The Carolina wolf spider in Missouri.

The Hogna carolinensis, or Carolina wolf spider, is one of the largest wolf spiders in Missouri and the eastern United States. With a body length of up to 1.5 inches and an impressive leg span extending up to 3 inches, this robust hunter doesn’t need webs for survival – its agility allows it to chase down its prey simply.

These wolf spiders in Missouri are typically brown or grey, with a mottled or striped pattern on their abdomen. They reside in various habitats, including forests, grasslands, and urban areas. The Carolina wolf spider is not dangerous, as it will only bite if it feels threatened. However, their large size and sometimes rapid movements can intimidate some people.

Spotted orb weaver spiders in Kansas
Close-up photo of bristly and corpulent orange and attractive, Spotted Orb Weaver spider (Neoscona crucifera) plying its trade by sucking on its most recent victim in its web. Photo credit: Shuitterstock.com/HM Thompson

The Spotted orb weaver (Neoscona crucifera) is a captivating arachnid in the Araneidae family, found from Maine to Florida on the East Coast and Minnesota in Midwest America, reaching down to Arizona and southern California.

This orb-weaver spider also has two common names: Hentz orb weaver or barn spider – although this latter name can sometimes be misused for another type of creature called Araneus cavaticus.

Spotted orb weaver spider in Missouri: Description.

Typically active at night, female Spotted orb weaver spiders in Missouri may switch to a daily schedule in the fall. Females range between 0.35–0.75 inches long, while males are smaller in size.

The top of their abdomens is brown and hairy with alternating light and dark brown stripes on their legs; meanwhile, the underside displays two white spots against a black background.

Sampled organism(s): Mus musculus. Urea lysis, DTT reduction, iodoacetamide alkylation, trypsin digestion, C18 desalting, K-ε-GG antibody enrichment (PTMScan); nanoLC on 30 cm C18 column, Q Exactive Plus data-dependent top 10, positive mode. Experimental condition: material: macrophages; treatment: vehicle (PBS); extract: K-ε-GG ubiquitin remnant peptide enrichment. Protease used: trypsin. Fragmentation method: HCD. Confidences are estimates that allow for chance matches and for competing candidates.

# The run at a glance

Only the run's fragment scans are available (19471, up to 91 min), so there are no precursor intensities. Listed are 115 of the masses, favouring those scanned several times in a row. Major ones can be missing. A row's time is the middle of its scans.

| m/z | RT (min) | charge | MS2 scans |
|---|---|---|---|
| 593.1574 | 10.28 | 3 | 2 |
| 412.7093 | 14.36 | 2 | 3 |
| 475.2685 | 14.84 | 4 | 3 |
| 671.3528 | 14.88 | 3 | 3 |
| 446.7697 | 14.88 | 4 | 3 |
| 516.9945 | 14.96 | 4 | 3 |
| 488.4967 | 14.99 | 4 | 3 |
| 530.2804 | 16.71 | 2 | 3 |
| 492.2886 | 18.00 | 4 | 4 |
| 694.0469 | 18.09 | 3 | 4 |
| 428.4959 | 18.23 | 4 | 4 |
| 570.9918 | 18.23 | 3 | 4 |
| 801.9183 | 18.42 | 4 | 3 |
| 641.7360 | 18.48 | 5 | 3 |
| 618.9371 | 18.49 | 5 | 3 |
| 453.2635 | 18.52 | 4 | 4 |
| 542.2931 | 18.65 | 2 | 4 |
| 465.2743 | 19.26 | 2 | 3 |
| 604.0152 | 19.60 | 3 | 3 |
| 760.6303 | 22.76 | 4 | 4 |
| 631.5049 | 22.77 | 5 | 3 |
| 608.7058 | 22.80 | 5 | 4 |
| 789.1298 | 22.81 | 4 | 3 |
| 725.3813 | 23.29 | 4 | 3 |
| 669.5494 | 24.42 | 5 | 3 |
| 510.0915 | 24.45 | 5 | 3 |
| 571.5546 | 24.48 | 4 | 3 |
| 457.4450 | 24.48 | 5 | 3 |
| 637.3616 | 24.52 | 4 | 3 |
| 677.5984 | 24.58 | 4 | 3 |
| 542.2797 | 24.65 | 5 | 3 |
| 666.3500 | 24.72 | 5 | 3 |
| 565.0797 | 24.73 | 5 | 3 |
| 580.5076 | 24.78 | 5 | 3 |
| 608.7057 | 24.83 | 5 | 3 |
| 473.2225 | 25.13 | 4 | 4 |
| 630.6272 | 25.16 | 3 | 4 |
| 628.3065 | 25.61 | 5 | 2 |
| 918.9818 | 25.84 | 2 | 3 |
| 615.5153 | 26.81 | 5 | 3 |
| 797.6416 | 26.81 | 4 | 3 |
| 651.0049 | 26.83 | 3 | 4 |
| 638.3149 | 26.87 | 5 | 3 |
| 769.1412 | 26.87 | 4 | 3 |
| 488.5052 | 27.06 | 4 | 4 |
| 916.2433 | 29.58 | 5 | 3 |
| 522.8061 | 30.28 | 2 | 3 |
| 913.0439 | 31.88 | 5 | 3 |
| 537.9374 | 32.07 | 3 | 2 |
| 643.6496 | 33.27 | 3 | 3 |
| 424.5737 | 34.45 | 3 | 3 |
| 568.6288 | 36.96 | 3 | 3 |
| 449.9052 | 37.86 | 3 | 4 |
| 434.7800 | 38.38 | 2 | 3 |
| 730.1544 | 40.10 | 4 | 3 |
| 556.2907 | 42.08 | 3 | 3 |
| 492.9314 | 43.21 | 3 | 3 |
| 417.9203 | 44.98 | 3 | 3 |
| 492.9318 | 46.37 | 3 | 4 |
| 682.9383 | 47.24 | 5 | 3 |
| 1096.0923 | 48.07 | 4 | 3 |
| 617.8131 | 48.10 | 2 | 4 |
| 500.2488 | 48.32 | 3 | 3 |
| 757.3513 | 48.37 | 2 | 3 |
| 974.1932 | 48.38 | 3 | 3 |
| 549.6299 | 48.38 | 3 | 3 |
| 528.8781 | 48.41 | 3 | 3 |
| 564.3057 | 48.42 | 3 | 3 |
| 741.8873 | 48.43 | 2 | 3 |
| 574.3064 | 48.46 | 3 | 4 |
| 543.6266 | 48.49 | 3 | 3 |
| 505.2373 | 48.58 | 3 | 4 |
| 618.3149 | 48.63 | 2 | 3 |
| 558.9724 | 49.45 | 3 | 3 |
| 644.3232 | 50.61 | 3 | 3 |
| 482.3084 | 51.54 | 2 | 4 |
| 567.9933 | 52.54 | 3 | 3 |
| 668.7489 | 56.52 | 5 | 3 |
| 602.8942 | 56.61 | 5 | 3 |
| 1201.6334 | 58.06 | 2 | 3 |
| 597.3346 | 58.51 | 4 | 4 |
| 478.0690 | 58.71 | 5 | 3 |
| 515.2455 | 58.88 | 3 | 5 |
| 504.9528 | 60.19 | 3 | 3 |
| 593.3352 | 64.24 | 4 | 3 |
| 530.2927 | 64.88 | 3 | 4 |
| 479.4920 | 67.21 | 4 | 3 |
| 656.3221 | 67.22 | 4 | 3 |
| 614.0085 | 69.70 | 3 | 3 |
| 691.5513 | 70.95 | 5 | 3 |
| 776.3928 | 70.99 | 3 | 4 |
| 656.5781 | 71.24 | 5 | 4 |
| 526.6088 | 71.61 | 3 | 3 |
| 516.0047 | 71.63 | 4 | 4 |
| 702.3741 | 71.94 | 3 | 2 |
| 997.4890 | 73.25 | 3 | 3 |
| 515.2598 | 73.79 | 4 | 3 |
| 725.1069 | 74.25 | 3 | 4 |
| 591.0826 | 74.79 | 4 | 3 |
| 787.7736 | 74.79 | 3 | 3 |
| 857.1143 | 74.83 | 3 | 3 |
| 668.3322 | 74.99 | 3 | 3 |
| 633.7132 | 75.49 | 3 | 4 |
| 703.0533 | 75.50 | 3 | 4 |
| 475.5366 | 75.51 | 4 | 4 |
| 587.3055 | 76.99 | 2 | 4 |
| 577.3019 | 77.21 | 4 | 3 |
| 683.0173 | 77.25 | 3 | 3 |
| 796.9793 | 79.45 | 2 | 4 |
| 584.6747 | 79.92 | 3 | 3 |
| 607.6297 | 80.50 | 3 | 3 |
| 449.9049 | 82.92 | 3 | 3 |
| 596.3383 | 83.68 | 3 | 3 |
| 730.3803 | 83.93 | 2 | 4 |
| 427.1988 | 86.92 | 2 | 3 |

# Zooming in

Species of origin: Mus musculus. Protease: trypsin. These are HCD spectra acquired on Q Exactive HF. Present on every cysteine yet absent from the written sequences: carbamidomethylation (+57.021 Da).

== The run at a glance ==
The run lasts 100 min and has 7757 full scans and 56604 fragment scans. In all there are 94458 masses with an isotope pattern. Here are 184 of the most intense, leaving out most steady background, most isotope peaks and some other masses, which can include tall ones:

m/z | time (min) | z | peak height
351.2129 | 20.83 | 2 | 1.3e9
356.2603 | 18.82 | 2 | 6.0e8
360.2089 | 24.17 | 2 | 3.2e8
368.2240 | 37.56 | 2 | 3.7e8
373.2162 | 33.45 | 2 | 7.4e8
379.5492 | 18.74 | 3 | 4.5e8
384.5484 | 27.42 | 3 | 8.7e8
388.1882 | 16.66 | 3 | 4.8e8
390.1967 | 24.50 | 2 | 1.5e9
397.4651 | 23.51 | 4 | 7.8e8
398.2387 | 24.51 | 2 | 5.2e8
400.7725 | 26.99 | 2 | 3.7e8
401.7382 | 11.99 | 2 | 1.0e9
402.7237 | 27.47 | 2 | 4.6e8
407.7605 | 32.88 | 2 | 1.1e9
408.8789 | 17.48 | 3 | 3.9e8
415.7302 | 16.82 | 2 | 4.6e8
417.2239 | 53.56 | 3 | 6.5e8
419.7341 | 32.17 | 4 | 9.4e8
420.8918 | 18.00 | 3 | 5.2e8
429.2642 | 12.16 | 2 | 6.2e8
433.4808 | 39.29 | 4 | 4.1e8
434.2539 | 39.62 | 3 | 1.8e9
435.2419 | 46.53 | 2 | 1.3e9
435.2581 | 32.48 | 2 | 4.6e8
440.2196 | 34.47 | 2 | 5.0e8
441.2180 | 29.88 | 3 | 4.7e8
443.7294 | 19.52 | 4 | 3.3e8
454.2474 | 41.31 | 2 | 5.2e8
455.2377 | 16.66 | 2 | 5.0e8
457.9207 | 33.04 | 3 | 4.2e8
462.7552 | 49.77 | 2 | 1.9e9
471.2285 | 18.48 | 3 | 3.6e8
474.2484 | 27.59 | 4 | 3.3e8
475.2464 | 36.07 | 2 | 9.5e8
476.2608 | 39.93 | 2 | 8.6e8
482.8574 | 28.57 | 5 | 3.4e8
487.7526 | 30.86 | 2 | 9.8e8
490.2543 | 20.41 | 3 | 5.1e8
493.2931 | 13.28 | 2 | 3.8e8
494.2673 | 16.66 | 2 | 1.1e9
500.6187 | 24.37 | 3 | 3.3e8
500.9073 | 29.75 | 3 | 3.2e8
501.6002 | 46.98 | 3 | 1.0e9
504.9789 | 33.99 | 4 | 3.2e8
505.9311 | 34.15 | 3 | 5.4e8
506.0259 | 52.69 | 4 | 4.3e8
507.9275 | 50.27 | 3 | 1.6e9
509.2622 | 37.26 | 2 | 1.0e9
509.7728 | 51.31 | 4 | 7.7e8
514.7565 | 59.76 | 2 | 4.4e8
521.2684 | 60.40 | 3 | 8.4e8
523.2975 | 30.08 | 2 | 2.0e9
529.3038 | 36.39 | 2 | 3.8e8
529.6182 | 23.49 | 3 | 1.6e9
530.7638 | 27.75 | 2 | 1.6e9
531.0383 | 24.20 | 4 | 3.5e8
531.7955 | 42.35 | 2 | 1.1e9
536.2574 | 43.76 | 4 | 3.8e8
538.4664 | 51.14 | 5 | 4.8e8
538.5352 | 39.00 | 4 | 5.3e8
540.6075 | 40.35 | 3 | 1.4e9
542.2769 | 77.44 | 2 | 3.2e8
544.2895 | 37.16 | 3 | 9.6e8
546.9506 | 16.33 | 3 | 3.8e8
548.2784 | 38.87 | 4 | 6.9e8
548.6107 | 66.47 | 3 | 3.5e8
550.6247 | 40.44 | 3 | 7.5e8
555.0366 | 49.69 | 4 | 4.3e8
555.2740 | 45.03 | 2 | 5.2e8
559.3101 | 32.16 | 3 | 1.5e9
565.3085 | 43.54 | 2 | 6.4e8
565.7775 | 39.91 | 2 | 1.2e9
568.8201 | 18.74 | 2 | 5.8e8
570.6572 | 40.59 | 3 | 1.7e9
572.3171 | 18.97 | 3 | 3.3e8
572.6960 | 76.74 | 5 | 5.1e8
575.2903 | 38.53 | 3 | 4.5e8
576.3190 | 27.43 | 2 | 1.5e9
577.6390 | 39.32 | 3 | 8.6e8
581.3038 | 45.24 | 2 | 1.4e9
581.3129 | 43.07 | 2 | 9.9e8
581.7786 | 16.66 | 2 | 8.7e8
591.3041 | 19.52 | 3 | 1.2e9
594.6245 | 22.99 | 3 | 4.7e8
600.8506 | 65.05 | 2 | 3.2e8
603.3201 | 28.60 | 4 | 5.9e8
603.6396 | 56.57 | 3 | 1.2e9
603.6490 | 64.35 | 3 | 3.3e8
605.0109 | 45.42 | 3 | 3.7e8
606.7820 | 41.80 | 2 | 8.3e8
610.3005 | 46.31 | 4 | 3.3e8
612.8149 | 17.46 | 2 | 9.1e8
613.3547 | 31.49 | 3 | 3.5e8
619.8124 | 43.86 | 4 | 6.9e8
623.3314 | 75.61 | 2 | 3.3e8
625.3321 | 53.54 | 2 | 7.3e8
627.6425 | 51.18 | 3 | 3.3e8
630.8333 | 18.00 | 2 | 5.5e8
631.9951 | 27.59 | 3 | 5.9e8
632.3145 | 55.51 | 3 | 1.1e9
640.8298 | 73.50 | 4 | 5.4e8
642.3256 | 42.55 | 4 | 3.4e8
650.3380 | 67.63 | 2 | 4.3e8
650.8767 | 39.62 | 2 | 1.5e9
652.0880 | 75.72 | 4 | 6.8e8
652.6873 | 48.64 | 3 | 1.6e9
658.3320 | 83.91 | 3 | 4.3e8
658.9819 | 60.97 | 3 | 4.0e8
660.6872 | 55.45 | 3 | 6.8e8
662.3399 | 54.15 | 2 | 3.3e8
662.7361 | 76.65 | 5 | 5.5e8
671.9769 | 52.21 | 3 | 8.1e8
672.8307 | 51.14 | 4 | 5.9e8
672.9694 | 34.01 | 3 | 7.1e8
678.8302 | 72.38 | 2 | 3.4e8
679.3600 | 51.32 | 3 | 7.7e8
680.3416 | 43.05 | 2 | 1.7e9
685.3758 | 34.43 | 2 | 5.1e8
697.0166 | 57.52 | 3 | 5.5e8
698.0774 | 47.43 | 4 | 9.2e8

The Spotted orb weaver boasts a wide array of colors and patterns but most typically displays rusty red or golden orange. Their webs are incredibly giant in circumference, often erected on artificial structures like buildings several feet above the ground level, particularly around outdoor lights.

Spotted orb weaver web and egg sac.

The Spotted orb weaver is particularly visible during late summer and early fall, with its giant web orb reaching up to 2 feet in diameter. The egg sac consists of fluffy yellow threads tucked within a rolled leaf, containing an oval-shaped or spherical egg mass that measures 0.20 – 0.45 inches across and holds as many as 1,000 eggs.

jumping spiders in Kansas
spiders in Missouri
Bold jumping spider. Photo credit: Shutterstock.com/Safwan Rozi

Bold jumping spiders in Missouri.

Bold Jumping spiders (Phidippus audax) are a member of the genus Phidippus. Notable features include their big eyes and iridescent chelicerae. All jumping spiders employ stereoscopic vision for hunting prey and communicating with potential partners during mating rituals. Native to North America yet found in Hawaii, the Nicobar Islands, the Azores, and The Netherlands; these black arachnids are identifiable by the white triangle on their abdomen.